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The specter of cyber attacks on our nation’s critical infrastructure brings to mind Hollywood depictions like War Games or Mr. Robot. But how dangerous are cyber attacks?

Currently, cyber attacks are one of many risks electric utilities have to manage, but the threat to sensitive data and financial accounts is larger than it is to the physical grid itself. Every year, cybercrime costs the U.S. billions of dollars. For electric cooperatives, the average cyber insurance claim costs $733,000 according to Bill West, vice president of underwriting at Federated Rural Electric Insurance Exchange.

While there are examples of cyber attacks on utility systems, they’re rare. A December 2015 cyber attack on distribution control systems in Ukraine led to an outage that affected 225,000 customers. In that case, electricity was restored within 3 to 6 hours by manually operating switches. Some computer firmware was permanently damaged, but there was no damage to generation equipment.

To protect against malicious hackers, electric cooperatives are implementing defensive strategies including penetration testing, staff training, application whitelisting and investing in innovative research and development.

Penetration testing involves paying a third party to hack your network from the outside. Penetration testers provide a report of the exploits they used to show a utility the areas it needs to improve. The goal is to find weaknesses that are visible to attackers and to patch them before malicious hackers discover them.  

Electric co-ops are also investing in staff training to teach employees how to recognize threats. According to Damon Drake, cyber security engineer at Seminole Electric Cooperative, “Technology is only about 10 percent of the protection, because it’s only as good as the people behind it.” Often hackers will target people rather than systems through phishing – e-mails designed to make you click a link – or social engineering, which manipulates people into clicking a link, visiting a specific web page or sharing confidential information.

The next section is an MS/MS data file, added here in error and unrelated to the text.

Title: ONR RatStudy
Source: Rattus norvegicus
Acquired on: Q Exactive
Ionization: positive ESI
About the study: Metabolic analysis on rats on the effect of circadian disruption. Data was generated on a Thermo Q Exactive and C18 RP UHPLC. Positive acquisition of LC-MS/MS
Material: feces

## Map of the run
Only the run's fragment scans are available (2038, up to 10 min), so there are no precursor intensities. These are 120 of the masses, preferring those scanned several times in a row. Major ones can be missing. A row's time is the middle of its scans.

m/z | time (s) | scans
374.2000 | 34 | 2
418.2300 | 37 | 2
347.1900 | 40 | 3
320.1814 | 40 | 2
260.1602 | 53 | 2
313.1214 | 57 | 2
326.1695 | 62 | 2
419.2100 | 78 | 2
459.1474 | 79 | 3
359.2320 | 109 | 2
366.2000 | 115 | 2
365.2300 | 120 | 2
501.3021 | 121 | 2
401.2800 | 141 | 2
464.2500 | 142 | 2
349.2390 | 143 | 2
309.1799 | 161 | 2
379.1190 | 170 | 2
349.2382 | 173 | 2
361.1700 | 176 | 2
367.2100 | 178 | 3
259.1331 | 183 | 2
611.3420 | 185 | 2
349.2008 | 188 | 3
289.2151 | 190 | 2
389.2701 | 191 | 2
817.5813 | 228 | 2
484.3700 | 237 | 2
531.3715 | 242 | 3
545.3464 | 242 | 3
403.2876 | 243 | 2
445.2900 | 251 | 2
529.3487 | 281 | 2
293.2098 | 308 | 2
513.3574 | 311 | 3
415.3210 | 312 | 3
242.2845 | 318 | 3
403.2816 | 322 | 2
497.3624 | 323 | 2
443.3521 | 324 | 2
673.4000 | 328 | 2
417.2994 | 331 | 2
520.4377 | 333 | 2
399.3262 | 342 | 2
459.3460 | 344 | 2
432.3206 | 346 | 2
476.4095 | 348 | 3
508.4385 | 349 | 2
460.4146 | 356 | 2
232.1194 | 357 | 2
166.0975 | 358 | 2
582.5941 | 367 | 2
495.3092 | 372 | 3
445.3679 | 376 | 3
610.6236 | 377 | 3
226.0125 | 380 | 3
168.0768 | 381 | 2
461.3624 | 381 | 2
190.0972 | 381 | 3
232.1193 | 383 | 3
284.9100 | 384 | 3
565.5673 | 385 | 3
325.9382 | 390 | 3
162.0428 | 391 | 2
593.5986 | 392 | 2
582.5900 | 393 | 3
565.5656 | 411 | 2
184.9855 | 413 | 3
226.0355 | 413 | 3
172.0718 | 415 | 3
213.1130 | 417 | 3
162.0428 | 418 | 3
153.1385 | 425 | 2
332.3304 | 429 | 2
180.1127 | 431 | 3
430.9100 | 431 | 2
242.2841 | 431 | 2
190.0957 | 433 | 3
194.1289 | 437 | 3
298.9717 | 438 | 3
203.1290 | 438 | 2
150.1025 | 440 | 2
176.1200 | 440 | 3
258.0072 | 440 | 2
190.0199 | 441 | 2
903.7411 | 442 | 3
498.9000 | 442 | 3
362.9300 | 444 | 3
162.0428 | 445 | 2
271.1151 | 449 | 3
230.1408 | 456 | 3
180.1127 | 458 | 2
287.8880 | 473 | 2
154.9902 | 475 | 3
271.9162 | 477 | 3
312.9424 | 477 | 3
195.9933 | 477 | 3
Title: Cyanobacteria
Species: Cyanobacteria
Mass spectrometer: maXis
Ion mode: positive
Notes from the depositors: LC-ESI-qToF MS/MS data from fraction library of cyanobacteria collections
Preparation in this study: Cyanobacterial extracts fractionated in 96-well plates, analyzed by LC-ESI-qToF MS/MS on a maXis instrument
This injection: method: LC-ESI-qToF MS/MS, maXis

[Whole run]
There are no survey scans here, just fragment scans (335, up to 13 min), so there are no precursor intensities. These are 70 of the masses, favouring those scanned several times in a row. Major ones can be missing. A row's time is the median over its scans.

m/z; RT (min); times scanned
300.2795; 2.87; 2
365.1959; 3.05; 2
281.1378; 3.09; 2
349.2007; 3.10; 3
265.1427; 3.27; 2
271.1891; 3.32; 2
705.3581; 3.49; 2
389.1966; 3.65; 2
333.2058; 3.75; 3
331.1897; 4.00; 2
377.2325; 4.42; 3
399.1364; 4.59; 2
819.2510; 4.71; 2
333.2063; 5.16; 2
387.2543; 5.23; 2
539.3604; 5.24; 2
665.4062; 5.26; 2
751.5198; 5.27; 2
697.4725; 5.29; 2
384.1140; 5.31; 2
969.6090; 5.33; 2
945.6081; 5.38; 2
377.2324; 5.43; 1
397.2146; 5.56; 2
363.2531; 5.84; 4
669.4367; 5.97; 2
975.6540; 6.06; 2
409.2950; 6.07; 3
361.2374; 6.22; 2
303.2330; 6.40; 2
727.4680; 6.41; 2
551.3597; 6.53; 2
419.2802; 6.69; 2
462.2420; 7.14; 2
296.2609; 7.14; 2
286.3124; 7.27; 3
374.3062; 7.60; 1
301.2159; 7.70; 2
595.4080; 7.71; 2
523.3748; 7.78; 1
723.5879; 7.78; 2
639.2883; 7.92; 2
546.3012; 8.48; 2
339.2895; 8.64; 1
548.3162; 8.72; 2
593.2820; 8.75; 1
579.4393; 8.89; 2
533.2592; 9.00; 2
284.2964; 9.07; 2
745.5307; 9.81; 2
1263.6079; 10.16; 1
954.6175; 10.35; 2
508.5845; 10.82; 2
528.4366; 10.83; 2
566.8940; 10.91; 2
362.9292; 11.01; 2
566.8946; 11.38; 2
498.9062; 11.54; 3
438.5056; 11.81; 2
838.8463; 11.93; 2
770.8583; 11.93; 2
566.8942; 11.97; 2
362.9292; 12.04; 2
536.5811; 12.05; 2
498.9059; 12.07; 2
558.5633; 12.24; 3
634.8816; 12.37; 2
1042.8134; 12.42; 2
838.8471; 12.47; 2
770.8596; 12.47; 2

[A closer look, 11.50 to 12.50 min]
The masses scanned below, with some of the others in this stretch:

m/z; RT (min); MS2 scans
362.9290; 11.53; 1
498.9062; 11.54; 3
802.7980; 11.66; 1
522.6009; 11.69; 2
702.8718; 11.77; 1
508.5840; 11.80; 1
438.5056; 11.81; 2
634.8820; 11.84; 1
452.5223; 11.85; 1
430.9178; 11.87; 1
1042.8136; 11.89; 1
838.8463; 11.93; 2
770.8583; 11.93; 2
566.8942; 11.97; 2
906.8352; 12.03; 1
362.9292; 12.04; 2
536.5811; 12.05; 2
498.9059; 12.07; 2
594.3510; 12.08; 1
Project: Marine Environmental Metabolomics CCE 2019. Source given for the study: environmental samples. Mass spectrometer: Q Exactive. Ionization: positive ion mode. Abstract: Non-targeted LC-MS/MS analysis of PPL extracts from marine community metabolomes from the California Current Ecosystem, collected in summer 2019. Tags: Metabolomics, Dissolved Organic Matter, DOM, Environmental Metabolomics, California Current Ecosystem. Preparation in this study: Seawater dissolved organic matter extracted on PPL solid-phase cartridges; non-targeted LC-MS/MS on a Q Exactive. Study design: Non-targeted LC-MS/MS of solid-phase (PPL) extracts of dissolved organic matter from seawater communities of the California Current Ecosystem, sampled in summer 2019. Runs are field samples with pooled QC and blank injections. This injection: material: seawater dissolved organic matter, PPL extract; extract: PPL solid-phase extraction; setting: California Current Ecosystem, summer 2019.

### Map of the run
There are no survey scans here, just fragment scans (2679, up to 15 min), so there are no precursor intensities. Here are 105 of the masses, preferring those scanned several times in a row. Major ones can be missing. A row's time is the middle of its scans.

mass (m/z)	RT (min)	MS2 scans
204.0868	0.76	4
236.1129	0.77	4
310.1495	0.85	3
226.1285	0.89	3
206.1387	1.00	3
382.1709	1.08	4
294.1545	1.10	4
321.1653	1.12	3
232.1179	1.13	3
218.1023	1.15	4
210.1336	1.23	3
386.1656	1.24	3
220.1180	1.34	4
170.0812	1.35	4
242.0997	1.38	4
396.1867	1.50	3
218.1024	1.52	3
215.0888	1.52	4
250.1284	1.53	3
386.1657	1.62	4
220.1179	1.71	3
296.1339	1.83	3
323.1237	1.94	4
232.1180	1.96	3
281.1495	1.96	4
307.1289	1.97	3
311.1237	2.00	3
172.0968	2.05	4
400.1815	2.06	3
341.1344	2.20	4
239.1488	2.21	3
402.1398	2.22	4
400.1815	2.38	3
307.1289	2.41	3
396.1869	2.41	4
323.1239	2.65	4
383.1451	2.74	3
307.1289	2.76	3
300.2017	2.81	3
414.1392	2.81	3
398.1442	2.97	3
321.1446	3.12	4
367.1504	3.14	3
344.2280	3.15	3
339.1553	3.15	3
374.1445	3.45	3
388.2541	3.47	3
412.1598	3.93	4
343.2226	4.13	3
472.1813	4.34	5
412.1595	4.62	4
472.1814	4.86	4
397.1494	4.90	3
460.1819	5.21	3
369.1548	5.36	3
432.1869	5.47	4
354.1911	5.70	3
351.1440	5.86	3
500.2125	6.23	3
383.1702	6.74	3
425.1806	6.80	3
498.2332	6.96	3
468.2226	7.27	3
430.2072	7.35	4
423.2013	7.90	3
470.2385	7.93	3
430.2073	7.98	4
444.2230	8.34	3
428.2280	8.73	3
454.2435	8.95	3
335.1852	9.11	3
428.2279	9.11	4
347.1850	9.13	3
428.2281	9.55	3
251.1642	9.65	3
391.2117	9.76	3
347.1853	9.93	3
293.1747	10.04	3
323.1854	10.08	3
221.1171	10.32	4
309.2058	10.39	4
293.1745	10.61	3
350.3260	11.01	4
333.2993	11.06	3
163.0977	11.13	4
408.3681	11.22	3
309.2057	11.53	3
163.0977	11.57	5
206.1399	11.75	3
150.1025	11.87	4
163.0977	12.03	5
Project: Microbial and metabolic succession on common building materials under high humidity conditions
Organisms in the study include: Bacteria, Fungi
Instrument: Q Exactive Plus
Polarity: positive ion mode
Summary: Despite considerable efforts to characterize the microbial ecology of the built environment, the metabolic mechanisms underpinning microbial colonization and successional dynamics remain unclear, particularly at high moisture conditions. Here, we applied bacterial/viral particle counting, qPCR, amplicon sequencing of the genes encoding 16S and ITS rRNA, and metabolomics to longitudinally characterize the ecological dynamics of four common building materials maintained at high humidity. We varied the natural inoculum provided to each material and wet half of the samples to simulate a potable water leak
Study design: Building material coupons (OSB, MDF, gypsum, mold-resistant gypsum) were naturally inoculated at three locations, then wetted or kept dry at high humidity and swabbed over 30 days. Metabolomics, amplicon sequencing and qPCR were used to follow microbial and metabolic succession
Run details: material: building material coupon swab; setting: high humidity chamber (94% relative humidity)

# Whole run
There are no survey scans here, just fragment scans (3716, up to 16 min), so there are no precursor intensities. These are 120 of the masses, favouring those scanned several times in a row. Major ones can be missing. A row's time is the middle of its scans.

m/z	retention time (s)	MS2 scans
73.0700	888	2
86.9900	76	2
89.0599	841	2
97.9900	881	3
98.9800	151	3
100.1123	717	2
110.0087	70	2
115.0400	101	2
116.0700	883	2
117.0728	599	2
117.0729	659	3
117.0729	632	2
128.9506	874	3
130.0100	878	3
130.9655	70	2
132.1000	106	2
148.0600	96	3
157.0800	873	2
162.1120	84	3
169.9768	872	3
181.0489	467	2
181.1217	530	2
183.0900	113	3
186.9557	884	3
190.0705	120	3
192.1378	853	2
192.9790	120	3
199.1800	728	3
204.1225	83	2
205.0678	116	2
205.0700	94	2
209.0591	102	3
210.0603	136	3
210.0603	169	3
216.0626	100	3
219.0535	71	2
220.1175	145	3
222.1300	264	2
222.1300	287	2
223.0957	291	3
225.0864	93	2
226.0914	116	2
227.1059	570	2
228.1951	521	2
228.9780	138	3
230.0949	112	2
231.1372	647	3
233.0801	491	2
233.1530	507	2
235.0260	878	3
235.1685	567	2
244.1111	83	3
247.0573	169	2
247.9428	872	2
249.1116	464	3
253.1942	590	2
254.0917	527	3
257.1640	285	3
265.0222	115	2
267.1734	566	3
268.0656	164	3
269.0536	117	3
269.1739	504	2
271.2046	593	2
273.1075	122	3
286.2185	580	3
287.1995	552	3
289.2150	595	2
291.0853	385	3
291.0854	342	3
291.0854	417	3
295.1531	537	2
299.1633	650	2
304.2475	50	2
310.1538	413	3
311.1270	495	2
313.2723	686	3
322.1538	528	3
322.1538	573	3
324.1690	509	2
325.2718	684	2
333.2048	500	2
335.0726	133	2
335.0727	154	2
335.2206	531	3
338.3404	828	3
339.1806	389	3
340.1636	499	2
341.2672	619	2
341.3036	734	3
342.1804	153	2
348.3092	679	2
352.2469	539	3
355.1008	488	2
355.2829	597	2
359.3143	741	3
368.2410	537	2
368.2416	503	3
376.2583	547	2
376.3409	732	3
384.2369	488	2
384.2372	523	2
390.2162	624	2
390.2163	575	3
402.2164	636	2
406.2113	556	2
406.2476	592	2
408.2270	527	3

Another emerging strategy is application whitelisting. This is best understood as the reverse of blacklisting, which is how many spam filters and anti-virus programs maintain a list of all malicious programs and block them when they appear. In whitelisting, only programs on an approved list are allowed to run.

Lastly, electric co-ops are investing in innovative research. The U.S. Department of Energy is providing support in a $15 million, 3-year partnership with the National Rural Electric Cooperative Association (NRECA) and the American Public Power Association. NRECA will use its $7.5 million share to make cutting-edge cyber security expertise and technology more accessible to the co-op community.   

Protect your personal information online

While electric co-ops are taking steps to protect their network, there are several steps you can take to avoid becoming a cybercrime statistic. Above all, exercise good judgment!

  • Don’t give out secure or confidential information to anyone you don’t know – or whose identity you can’t verify – online or on the phone.
  • Keep your computer software up to date. 
  • Think before clicking any links or opening attachments in an e-mail. Many viruses can “spoof” the return address, making it look like the message came from someone you know. If you can, check with the person who supposedly sent the message to make sure it’s legitimate before opening any attachments. If an e-mail link or attachment seems suspicious, don’t open it.
  • Use strong passwords or passphrases with a mix of uppercase and lowercase letters, numbers, characters – and don’t reuse the same password for multiple sites. If a site is compromised, that password is compromised, and any other sites that use that same password are vulnerable as well. Consider investing in a password manager that keeps track of your passwords or automatically generates a new password every time you need one.
  • Be careful using any public Wi-Fi network, because it’s easy for someone sitting near you to monitor your online activities.  Logging into your bank account or other sensitive sites from an open Wi-Fi network can compromise your security.
  • Find more ways to protect yourself against cyber attacks on the website of the U.S. Department of Homeland Security at  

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